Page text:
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weapons at rock doors is something that we don't even agree with in international arenas. the state department condemns rockthrowing and opening fire when it happens in foreign countries. in the israeli-palestinian conflict, israeli soldiers have been condemned for opening fire on rock throwers. in egypt, we have done the same thing but we allow the border patrol to actually opened fire on rock throwers. amy: let's go to president trump escalating his attack against central american migrant caravans come including warning soldiers could shoot migrants for throwing rocks. trumka we're not went up it up with that. if they want to throw rocks at our military, our military fights back. i told them, consider it a rifle. when they throw rocks like they did at the mexico military and police, i say, consider it a rifle. amy: "considered a rifle," john carlos frey.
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you put that together with the increased every border patrol agents, now thousands of u.s. soldiers along the border. >> if you look at the incidence of border patrol agents opening fire, there is over -- the statistics does the last statistics available about 300 incidents in 2014 of rockthrowing at the u.s.-mexico border. the border patrol agents opening fire about 20% of the time. so this is common. this is what the agents do. there are many ways that border patrol agents can protect themselves. they can drive away from the scene, step back, use shields to protect themselves. there are many ways instead of using lethal force. there are many protocols in law enforcement that basically say agents should use commensurate or equal force. if 70 hold a gun to you, then you're allowed to open fire. it is 70 throws a rock, i don't see it as an equal amount of force coming back. i'm not saying order patrol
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agents are not in danger and they don't experience rockthrowing, but as i have said before, not one border patrol agent history of the border patrol has been killed by a rock. i'm not sure why we're allowed to return lethal force. i've spent time -- go ahead. juan: i want to take it to a broader scope on this issue. yoyou traveled throughout mexico and trying to deal with -- and report on how these caravans and central american migrants and refugees have developed. i'm wondering if you could talk about two aspects that don't get very much attention in terms of what drives the mimigrants in te refugees. one is the issue of the growing drought recently in central america. and, two, this issue of the weretation of felons who convicted in the united states, may be raised in the united states but originally were from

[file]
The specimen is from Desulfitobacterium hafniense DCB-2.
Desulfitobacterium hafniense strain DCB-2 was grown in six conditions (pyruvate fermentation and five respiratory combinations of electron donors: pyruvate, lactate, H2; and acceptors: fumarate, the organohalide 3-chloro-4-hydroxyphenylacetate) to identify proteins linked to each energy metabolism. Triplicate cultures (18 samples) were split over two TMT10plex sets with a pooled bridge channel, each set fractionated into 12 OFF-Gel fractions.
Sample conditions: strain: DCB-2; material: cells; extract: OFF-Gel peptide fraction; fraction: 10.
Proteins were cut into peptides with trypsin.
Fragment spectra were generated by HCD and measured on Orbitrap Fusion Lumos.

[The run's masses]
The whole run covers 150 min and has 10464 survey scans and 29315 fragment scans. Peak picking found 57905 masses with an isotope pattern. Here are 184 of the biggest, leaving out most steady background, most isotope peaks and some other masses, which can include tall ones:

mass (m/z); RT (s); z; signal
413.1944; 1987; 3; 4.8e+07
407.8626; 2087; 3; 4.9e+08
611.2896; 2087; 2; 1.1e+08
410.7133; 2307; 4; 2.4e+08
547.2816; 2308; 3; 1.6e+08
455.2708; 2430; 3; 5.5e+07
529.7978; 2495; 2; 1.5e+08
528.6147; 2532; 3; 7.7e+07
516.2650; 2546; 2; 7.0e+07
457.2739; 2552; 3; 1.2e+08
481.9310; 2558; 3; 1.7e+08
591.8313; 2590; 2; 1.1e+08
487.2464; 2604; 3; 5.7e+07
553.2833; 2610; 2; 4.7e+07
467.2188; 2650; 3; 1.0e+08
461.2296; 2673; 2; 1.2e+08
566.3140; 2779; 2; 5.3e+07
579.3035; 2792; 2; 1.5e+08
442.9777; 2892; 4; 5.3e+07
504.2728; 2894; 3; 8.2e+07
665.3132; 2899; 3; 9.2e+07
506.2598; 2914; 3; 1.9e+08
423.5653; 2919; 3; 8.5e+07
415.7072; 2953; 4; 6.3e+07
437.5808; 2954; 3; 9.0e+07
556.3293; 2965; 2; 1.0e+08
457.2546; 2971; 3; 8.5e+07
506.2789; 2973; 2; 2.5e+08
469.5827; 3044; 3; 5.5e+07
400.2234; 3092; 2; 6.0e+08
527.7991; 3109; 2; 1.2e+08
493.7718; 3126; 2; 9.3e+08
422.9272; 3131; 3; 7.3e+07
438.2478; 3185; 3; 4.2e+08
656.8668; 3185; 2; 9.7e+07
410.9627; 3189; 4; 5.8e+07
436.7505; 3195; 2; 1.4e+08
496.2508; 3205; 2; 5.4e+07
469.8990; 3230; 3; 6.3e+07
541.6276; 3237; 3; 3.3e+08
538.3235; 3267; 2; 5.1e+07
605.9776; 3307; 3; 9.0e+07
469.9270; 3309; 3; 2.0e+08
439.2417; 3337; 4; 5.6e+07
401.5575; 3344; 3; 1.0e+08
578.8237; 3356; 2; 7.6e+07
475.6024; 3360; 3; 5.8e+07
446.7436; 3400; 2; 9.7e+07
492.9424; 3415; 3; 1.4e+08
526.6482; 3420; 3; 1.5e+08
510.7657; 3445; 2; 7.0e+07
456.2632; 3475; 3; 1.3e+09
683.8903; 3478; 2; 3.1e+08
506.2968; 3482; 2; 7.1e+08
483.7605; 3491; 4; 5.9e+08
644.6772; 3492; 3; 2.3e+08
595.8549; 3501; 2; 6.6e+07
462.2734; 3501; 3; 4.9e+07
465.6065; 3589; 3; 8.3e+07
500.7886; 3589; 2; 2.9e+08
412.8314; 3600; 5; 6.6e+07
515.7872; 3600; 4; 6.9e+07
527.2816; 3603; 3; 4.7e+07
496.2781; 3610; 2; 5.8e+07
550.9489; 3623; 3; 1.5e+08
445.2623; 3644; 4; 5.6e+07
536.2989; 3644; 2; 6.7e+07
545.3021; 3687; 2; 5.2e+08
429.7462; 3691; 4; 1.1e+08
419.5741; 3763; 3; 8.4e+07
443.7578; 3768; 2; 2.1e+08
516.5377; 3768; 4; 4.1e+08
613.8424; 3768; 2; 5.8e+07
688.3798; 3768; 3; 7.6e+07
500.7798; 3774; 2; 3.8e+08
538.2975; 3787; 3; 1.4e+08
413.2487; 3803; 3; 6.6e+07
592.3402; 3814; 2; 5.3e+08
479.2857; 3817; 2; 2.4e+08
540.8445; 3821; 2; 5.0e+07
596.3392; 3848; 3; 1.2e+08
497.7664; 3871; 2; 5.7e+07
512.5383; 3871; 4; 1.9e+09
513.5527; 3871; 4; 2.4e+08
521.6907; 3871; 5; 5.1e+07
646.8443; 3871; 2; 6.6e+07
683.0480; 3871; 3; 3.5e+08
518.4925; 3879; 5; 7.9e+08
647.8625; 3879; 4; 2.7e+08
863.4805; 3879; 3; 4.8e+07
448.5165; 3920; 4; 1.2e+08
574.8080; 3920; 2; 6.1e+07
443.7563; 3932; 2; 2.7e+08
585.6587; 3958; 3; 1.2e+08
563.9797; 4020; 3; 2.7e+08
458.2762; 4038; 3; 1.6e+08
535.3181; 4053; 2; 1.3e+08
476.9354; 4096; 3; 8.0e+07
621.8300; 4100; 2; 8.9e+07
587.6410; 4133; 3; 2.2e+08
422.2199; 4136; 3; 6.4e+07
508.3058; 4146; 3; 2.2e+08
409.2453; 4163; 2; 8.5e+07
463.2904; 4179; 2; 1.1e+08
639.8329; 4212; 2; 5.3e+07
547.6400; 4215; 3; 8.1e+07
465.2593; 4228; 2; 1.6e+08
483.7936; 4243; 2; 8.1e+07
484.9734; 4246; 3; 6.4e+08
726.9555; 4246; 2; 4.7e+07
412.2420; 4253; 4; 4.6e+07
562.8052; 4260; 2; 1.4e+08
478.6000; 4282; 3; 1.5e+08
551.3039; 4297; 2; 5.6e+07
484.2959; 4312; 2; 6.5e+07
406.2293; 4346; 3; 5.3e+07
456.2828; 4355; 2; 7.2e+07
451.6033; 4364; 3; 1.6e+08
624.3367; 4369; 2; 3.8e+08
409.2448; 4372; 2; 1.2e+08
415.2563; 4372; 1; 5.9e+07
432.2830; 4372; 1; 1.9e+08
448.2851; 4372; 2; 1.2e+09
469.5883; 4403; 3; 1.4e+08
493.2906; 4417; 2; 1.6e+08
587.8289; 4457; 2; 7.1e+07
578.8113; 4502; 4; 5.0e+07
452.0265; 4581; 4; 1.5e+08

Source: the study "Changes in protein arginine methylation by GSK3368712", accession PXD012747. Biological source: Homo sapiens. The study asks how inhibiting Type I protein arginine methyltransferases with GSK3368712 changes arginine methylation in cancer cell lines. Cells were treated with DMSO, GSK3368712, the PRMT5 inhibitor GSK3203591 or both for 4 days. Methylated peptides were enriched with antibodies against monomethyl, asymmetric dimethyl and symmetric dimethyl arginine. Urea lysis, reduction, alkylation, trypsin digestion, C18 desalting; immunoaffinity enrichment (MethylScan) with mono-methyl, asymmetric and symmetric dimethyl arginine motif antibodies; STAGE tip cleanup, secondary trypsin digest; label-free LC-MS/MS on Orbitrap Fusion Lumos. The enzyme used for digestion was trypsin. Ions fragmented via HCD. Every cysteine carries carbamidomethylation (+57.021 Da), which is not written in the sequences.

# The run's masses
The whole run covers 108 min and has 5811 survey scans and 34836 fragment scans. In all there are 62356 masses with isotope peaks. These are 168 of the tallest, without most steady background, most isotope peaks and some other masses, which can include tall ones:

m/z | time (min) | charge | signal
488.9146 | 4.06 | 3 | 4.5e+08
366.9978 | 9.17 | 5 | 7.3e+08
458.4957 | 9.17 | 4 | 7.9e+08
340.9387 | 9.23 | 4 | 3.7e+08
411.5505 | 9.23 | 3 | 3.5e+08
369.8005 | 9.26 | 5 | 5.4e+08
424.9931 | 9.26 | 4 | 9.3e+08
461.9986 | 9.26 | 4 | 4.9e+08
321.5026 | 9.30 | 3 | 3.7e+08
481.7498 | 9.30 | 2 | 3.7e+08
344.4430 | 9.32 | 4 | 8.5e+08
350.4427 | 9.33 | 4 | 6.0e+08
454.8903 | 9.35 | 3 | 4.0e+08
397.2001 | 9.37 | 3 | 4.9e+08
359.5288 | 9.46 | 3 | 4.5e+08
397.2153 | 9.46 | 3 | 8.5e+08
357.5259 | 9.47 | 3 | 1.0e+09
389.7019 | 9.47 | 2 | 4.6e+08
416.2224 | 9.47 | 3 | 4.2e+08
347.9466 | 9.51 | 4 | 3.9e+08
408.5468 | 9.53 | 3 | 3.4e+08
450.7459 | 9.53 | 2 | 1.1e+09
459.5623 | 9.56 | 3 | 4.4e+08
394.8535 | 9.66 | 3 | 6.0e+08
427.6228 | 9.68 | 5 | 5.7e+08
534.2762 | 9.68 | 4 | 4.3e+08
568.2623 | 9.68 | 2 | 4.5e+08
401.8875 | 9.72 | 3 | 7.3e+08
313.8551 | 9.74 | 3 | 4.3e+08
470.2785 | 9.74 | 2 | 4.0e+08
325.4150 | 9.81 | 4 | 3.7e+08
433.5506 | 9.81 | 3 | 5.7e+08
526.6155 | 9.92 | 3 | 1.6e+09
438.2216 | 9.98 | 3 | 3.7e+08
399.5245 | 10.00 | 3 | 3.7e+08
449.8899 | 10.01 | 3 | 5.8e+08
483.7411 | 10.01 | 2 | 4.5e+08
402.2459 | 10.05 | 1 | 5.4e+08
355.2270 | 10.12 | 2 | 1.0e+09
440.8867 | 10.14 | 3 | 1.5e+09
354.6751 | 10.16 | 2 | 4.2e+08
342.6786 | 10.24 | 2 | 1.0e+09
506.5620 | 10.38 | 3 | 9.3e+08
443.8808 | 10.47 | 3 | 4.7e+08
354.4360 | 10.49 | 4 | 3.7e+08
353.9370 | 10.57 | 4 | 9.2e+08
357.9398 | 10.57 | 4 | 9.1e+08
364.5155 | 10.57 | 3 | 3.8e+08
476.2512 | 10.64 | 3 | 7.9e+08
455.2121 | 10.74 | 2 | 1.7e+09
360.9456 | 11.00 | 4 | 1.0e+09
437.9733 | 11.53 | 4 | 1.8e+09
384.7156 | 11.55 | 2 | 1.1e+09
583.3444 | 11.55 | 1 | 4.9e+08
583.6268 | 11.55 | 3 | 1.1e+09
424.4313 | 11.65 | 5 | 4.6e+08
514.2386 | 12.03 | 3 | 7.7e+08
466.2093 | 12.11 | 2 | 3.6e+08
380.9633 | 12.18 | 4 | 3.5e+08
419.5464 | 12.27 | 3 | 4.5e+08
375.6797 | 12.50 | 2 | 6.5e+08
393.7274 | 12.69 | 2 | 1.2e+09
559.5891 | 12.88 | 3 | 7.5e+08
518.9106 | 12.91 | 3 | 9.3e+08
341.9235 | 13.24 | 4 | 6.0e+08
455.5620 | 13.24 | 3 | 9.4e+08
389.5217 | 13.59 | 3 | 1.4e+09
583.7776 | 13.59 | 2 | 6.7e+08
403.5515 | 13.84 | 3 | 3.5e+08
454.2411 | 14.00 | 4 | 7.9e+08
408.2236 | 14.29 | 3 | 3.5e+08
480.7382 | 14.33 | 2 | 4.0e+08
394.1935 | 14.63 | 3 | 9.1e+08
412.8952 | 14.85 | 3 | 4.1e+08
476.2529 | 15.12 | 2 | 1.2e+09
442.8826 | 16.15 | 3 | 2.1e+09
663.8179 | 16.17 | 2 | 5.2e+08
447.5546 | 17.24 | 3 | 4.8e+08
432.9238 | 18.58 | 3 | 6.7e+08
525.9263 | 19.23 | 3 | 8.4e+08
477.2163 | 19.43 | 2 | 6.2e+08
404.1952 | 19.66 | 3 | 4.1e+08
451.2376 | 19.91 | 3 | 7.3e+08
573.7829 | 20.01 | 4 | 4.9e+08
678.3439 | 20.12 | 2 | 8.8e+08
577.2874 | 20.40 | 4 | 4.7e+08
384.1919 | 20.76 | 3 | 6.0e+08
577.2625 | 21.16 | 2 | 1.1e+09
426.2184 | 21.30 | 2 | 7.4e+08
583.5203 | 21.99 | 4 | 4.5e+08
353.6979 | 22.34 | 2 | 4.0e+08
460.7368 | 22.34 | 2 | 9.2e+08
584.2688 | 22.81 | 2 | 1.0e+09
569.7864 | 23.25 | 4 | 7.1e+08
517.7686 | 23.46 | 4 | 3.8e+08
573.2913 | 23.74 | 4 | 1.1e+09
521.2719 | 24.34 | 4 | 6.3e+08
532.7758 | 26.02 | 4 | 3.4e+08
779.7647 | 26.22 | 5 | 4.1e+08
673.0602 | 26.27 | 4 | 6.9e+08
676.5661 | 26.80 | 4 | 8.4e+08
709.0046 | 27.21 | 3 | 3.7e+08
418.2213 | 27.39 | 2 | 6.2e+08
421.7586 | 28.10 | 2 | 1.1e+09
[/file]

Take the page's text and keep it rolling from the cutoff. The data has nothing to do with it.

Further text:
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el salvador or guatemala, honduras, and have been deported in recent decades. i think "the washington post" reported el salvador alone, over 20 years, 95,000 people were deported from the u.s. after getting out of prison back to el salvador. that is 1.5% of the entire population of el salvador. people deported back to the country after serving time here in the u.s. the impact of these criminals then going down to the country were maybe were born in but they don't really know and developing the kinds of drug gangs that then force people to flee. goodu bring up two very reasons for people to leave central america. and the one you were just mentioning, we have a program in california and now in the united states were we will support -- support people who have green cards, people who are in the country legally if you are a gang member. it really doesn't matter if you have been in the united states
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must of your life. it also doesn't matter necessarily what crimes you may have committed. if y you are a getting memember, we're goioing to depoport you. we have evevery right to send yu back to the country of origin, even if you came to the u.s. as a child. that is what we have done. that number, 95,000, is a bigger number than i even thought. but we have deported tens of thousands of gang members back to central america, many of them back to el salvador. el salvador just experienced its own civil unrest about 25, 30 years ago. we were deporting a criminal entity into a country that did not even have law enforcement. they were not stable. so what happened is, these gangs reconstituted in el salvador and they are now ruling the country. they joined back up in the prisons. the criminal entererprise in el salvador, also in guatemala and honduras. for the most part, they're running the show. that is where the violence is coming from.